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UK government says disappointed by loss of parliamentary vote on Brexit legislation
March 1, 2017 / 7:20 PM / 7 months ago

UK government says disappointed by loss of parliamentary vote on Brexit legislation

Britain's Prime Minister Theresa May leaves Downing Street in London, Britain March 1, 2017. REUTERS/Neil Hall

LONDON (Reuters) - The British government said on Wednesday it was disappointed that lawmakers in the upper house of parliament had voted to amend legislation giving Prime Minister Theresa May the power to begin exit talks with the European Union.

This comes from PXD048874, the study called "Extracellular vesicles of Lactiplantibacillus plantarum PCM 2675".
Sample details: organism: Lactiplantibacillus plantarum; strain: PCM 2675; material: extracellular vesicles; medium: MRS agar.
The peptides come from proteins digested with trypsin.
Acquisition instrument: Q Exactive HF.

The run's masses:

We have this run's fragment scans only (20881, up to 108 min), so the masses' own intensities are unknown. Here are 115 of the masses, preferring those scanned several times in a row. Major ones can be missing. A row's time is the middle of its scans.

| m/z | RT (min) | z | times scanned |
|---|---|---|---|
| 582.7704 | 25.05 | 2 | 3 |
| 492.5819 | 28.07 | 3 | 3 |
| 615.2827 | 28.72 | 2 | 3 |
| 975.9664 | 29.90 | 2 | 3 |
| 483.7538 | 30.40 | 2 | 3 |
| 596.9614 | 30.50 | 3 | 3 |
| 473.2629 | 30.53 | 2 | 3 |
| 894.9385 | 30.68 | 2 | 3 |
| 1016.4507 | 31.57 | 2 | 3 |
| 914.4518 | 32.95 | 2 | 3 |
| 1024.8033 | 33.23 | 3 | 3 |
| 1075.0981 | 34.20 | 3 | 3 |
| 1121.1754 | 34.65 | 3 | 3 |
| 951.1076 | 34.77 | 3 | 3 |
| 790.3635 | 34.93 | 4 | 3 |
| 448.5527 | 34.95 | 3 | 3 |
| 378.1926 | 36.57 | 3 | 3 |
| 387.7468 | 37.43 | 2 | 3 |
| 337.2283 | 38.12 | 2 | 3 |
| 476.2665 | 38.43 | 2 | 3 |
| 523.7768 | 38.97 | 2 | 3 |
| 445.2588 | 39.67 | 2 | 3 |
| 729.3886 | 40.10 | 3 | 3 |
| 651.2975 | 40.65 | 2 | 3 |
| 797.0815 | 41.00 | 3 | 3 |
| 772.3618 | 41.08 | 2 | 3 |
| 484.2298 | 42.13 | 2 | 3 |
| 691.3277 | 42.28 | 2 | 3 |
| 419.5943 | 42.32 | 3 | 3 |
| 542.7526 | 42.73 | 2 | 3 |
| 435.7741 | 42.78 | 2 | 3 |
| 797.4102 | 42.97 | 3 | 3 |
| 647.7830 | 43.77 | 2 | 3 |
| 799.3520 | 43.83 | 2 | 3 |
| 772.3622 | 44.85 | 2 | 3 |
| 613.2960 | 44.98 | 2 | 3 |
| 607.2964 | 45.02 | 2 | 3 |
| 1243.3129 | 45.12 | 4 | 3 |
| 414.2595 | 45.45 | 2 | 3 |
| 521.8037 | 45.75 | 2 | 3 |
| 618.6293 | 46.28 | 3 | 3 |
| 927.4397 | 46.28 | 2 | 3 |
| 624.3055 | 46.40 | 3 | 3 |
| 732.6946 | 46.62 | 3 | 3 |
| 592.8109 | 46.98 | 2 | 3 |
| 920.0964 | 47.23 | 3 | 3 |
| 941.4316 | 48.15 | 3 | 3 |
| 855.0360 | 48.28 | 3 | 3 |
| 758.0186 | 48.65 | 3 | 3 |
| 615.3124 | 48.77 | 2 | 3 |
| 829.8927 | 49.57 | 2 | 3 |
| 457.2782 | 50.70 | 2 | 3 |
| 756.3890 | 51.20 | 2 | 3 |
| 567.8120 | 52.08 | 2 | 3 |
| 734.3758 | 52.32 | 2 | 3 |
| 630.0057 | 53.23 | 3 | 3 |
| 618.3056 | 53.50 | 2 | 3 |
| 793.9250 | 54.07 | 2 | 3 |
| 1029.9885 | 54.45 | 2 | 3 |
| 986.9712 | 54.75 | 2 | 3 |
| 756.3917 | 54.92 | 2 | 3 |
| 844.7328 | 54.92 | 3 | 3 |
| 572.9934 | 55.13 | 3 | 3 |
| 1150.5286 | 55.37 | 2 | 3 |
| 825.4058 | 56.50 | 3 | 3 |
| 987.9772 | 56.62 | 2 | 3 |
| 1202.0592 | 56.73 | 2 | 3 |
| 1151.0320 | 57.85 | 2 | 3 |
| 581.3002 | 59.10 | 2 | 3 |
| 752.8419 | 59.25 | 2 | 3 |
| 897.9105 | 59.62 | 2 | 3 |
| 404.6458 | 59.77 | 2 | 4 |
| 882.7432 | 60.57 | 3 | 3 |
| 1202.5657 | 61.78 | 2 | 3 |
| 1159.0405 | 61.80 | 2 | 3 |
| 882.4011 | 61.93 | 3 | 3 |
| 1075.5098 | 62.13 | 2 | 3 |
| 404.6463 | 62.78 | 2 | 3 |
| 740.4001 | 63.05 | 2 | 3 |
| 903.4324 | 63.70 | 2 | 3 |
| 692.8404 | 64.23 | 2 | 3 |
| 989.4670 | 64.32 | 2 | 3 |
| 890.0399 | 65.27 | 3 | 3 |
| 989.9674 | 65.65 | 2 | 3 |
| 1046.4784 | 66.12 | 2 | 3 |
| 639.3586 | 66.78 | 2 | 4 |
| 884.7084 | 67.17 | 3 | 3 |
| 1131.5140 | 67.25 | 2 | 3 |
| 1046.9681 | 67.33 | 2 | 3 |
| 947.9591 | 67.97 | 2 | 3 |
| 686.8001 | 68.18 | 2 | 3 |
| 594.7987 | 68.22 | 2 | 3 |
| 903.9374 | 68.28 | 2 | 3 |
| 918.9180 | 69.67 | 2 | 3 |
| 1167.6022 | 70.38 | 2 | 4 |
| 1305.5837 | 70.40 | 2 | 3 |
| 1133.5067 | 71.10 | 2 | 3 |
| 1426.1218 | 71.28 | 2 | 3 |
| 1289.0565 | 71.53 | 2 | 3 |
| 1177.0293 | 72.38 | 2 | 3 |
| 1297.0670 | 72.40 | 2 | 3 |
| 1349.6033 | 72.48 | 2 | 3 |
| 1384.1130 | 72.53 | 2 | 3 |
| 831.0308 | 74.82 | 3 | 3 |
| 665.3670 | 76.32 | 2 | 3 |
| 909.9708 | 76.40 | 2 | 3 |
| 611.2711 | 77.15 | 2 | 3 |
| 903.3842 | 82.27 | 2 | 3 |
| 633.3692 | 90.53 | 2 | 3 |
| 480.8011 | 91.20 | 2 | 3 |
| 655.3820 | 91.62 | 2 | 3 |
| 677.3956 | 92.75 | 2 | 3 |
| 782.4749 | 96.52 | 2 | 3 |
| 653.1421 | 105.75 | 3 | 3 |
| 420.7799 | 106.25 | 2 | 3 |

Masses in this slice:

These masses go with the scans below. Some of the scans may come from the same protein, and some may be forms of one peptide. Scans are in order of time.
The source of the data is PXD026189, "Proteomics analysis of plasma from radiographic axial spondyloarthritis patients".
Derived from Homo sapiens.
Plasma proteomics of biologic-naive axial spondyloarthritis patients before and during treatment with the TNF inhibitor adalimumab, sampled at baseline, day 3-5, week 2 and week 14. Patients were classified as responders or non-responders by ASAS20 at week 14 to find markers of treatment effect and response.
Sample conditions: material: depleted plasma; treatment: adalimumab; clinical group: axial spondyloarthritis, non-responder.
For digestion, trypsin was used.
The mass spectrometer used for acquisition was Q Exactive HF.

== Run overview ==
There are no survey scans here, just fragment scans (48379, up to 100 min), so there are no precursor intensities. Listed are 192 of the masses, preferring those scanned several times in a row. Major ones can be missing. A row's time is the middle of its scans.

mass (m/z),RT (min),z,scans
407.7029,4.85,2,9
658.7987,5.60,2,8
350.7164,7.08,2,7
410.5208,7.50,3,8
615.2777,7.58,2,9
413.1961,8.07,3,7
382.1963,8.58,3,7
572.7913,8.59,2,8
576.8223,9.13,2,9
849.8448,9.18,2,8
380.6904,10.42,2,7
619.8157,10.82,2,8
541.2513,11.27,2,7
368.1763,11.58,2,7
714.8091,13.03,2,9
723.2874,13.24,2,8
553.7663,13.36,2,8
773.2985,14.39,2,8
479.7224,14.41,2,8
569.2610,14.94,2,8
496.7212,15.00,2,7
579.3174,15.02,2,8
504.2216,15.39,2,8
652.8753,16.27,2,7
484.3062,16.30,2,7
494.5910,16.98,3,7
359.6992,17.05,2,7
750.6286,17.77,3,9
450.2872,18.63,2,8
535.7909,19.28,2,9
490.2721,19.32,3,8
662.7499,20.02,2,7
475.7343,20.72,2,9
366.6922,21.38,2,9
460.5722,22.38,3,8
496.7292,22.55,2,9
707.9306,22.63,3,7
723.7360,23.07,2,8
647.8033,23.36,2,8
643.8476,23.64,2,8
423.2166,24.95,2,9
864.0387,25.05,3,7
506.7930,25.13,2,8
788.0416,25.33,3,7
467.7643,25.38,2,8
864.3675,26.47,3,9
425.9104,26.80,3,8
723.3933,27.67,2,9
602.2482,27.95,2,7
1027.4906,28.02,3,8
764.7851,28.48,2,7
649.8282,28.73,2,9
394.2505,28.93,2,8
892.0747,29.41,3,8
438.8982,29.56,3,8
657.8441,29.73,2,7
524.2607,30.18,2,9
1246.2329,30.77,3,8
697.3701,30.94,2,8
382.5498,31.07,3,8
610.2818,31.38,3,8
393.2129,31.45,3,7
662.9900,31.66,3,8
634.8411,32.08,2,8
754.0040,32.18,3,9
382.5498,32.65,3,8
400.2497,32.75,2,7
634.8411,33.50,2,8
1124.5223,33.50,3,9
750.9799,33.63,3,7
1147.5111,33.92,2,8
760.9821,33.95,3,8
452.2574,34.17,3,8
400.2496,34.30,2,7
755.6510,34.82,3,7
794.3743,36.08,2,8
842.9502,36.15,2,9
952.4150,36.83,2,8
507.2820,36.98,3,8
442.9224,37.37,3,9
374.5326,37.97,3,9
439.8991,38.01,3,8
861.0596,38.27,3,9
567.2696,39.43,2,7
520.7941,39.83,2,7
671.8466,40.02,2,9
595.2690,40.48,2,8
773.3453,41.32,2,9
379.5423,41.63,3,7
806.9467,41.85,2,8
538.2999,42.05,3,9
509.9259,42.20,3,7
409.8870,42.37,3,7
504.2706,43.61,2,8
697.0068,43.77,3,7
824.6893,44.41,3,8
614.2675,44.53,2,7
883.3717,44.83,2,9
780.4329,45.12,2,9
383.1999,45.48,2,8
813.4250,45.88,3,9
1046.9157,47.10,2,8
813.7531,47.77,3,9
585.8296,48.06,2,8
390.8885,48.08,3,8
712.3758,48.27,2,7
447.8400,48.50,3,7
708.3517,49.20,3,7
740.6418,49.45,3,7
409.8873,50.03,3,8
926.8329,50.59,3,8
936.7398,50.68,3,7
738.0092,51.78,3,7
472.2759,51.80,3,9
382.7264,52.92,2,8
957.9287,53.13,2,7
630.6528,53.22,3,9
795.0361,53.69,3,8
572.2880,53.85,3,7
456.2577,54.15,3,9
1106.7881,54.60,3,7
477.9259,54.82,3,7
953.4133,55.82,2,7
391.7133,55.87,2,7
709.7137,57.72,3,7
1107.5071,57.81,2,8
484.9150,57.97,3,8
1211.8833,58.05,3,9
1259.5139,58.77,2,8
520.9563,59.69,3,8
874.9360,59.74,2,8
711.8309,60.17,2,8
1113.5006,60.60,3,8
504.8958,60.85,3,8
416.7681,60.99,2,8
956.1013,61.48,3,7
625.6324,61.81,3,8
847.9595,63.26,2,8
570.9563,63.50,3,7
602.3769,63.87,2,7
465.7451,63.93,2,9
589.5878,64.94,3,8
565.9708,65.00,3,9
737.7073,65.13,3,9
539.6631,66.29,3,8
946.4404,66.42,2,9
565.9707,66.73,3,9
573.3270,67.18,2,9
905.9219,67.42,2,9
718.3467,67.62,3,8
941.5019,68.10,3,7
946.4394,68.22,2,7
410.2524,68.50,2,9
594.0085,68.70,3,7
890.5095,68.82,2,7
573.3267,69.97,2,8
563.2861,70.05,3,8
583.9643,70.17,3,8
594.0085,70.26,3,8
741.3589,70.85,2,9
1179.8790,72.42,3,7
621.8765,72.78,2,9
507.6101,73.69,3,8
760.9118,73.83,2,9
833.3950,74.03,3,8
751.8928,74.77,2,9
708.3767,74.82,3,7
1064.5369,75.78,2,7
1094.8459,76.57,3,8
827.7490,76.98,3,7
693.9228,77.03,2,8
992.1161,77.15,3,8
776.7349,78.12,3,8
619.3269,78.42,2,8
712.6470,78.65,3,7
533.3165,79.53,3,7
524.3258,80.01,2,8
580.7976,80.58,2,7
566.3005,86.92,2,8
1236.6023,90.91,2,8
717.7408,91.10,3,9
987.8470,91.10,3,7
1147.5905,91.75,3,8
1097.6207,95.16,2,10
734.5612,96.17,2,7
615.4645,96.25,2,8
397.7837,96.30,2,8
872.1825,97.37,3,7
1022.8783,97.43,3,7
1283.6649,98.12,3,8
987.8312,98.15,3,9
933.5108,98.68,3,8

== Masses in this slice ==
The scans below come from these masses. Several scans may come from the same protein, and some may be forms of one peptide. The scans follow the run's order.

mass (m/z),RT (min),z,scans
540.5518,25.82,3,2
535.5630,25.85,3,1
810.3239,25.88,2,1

The House of Lords voted 358 to 256 to make an amendment to the “European Union (Notification of Withdrawal Bill)” which requires the government to publish proposals on how to protect the rights of EU citizens currently living in Britain within three months of triggering exit negotiations.

“We are disappointed the Lords (upper chamber) have chosen to amend a bill that the Commons (lower chamber) passed without amendment,” a spokeswoman for the Brexit department said in a statement.

“Our position on EU nationals has repeatedly been made clear. We want to guarantee the rights of EU citizens who are already living in Britain, and the rights of British nationals living in other member states, as early as we can.”

Reporting by William James; Editing by Alison Williams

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